surface inversion

surface inversion

[′sər·fəs in‚vər·zhən]
(meteorology)
A temperature inversion based at the earth's surface; that is, an increase of temperature with height beginning at ground level. Also known as ground inversion.

surface inversion

A meteorological phenomenon in which the temperature inversion commences at the surface of the earth or the sea. Surface inversions occur mostly at night and are caused by the cooling of the air near the surface by terrestrial radiation.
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References in periodicals archive ?
For example, the strength of a surface inversion has been suggested to enhance Arctic amplification, by suppressing the cooling caused by longwave radiation escaping to space during the winter half of the year (Bintanja et al.
During cloud-free winter conditions, strong surface inversions form due to longwave surface cooling, while low clouds tend to generate elevated cloud-top inversions due longwave cloud-top cooling (e.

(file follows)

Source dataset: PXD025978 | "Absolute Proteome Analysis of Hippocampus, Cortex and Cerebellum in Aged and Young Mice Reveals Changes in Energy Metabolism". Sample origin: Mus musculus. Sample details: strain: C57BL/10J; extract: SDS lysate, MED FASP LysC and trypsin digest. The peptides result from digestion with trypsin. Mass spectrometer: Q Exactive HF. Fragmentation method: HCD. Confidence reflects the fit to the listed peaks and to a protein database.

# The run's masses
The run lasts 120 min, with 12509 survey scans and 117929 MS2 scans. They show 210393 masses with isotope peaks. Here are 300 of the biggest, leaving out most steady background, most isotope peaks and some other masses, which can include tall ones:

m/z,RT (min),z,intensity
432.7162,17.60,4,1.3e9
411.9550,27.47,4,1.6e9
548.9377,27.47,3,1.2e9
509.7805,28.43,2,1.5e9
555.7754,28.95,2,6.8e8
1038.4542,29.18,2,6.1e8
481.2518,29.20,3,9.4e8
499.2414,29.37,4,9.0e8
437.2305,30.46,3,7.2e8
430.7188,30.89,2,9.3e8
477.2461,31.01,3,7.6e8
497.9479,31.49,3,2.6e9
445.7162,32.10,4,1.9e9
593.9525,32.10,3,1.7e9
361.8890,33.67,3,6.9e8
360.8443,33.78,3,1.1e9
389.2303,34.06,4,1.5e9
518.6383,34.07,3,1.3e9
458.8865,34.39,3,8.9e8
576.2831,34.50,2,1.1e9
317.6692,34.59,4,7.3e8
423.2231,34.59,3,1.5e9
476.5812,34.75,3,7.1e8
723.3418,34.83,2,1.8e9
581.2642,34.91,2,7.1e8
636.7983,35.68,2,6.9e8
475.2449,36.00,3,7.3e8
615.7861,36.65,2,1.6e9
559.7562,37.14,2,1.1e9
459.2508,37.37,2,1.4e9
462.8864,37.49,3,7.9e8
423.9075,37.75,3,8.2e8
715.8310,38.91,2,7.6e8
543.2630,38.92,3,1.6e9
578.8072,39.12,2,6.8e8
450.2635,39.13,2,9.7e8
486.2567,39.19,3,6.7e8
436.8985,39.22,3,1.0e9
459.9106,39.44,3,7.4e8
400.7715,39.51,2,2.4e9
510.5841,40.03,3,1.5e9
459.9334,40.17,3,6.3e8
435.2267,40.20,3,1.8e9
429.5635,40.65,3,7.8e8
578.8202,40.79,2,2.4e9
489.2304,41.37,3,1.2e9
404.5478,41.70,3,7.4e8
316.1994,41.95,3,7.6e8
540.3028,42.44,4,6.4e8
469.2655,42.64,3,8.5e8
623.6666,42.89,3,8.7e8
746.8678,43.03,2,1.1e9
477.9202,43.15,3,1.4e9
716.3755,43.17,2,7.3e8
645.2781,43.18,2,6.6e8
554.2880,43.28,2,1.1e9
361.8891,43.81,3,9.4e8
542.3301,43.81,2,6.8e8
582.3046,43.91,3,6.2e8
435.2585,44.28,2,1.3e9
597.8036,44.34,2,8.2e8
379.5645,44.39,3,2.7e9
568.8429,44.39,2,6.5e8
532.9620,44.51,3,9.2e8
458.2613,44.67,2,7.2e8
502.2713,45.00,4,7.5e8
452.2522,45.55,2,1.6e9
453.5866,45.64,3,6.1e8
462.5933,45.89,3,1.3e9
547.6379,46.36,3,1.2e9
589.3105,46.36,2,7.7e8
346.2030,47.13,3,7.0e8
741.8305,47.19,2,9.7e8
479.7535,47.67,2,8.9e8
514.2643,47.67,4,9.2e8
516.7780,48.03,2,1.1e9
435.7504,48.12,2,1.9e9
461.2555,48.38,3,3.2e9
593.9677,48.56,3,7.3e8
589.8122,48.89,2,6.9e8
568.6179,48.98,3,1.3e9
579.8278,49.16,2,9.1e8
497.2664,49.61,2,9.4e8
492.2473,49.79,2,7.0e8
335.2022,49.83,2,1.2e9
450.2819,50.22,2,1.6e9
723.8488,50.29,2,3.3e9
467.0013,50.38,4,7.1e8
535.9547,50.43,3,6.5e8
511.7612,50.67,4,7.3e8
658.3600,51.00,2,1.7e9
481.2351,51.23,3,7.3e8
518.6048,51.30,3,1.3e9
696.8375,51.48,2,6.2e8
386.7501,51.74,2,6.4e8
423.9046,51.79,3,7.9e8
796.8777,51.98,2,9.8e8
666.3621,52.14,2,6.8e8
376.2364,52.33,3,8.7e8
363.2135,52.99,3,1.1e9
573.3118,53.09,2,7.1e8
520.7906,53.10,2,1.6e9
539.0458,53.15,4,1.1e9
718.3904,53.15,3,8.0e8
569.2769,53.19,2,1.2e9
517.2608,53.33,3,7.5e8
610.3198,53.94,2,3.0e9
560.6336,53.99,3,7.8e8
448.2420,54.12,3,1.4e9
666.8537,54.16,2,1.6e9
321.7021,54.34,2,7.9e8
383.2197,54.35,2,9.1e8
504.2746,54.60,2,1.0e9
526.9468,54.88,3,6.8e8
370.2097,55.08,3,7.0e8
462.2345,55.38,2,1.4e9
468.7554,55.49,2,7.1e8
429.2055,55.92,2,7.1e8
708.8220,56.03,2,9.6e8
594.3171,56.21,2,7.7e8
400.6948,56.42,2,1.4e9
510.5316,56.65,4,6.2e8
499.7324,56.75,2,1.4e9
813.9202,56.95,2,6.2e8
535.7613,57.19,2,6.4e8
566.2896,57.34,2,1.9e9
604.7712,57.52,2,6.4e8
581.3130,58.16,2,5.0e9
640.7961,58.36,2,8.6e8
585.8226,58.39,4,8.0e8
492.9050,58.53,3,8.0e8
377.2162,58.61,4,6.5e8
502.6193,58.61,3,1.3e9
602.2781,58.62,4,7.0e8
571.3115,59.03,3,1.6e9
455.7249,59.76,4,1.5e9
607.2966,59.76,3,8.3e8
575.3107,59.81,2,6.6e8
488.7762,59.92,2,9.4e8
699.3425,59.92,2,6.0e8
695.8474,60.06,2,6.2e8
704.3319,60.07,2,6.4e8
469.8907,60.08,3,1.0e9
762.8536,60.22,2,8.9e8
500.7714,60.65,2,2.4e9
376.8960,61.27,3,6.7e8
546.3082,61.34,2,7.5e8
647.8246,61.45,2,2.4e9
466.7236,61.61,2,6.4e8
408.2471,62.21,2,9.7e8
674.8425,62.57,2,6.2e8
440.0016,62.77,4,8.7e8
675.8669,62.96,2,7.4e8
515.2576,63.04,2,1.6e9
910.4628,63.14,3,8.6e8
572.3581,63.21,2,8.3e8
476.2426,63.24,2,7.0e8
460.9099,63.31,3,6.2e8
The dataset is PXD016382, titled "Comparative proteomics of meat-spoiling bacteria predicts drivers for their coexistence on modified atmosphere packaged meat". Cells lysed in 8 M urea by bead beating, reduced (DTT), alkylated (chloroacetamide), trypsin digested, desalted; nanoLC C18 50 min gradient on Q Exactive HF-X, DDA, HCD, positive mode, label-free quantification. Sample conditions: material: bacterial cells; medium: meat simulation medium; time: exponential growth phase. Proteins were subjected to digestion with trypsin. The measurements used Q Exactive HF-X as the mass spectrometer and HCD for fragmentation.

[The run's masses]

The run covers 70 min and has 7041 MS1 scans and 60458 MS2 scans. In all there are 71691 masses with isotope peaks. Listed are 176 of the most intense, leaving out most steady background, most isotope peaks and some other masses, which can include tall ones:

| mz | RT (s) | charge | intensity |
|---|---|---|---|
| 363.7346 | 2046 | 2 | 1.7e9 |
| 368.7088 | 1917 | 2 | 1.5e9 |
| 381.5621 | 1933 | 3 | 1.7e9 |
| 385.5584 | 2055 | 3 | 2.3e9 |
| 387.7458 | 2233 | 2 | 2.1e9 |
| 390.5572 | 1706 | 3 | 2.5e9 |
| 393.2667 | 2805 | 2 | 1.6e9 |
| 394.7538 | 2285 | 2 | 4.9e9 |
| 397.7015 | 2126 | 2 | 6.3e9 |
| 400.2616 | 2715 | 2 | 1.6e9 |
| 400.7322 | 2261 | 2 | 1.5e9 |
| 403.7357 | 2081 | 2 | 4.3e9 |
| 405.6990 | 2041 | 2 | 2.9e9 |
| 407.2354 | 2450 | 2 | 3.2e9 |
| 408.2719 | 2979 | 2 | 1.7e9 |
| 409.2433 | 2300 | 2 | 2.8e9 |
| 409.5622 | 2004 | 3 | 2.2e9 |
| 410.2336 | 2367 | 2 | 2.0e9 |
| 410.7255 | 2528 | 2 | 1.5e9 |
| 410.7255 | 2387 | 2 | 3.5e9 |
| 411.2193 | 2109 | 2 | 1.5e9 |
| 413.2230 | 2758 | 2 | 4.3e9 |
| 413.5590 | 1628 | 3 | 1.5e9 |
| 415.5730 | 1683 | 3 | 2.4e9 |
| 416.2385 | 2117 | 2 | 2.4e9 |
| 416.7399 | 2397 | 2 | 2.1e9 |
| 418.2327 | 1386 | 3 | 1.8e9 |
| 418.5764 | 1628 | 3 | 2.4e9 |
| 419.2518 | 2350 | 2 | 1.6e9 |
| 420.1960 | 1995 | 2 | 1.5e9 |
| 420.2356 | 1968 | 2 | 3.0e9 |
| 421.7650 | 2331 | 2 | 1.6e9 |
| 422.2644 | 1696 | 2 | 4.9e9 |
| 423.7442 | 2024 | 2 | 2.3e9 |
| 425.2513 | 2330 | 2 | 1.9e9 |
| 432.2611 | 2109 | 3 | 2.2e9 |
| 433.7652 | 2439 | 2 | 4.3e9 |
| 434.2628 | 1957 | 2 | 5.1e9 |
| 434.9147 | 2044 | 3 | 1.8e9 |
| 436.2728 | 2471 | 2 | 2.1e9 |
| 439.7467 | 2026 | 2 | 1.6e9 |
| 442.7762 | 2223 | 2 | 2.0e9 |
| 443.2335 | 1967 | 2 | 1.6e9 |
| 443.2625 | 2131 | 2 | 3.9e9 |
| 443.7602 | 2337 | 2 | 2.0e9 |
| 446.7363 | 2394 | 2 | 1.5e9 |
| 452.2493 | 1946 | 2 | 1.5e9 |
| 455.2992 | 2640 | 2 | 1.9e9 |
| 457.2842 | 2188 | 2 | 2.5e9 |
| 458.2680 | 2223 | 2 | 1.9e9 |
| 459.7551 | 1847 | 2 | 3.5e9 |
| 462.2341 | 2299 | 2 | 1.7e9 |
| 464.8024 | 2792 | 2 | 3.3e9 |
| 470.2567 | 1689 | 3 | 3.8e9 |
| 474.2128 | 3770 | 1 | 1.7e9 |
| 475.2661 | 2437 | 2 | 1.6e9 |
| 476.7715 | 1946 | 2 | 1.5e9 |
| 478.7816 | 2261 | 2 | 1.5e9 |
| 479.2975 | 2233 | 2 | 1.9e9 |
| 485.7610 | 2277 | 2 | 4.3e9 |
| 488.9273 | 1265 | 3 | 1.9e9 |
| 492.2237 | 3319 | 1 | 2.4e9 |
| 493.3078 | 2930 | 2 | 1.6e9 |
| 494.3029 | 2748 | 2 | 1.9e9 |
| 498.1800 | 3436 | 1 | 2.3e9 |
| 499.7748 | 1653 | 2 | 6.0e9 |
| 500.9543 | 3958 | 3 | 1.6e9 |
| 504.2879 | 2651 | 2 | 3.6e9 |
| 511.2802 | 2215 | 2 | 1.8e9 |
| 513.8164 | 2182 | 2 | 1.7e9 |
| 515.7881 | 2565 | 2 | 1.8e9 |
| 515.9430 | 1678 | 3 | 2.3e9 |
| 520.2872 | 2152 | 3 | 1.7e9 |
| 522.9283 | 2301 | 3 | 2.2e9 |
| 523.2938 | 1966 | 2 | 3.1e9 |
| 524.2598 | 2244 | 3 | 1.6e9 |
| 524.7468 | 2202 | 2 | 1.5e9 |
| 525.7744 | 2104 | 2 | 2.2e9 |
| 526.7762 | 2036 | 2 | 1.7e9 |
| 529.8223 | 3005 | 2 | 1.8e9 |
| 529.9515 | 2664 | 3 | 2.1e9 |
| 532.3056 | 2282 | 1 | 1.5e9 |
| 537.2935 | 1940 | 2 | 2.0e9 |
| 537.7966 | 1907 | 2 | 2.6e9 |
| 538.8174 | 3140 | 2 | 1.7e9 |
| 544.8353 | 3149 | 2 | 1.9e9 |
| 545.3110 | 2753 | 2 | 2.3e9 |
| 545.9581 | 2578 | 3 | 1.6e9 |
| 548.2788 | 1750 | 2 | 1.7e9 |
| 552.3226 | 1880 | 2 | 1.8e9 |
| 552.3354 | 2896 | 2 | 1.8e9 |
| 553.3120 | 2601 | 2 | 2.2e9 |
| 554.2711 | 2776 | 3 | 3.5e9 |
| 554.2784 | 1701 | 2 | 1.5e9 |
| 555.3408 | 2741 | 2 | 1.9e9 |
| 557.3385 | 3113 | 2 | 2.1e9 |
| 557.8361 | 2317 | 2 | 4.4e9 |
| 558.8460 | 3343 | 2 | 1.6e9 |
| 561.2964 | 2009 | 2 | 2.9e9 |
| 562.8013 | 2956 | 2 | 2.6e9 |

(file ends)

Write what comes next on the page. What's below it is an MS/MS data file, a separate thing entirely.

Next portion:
Surface inversions determine the direction and magnitude of turbulent fluxes in the atmospheric boundary layer (e.
In winter, when the surface inversion is strong (Wendler and Nicpon, 1975), the surface layer is semi-decoupled from the winds aloft, and the minimum wind speed of 1.
1a), and a certain degree of wind shear, both progressively decreasing during the night, along with a surface inversion between 35m and 2m growing during the first hours and staying close to 2-3K until the end of the night (Fig.
Many of the nights were affected by easterly katabatic winds which increased the wind shear and eroded the surface inversion, soon after the sunset.
This implies that a weaker surface inversion became established downstream of the crater, assuming similar conditions at the inversion top.
The sloshing of the surface inversion was visualized by the infrared cameras on the crater rim (Fig.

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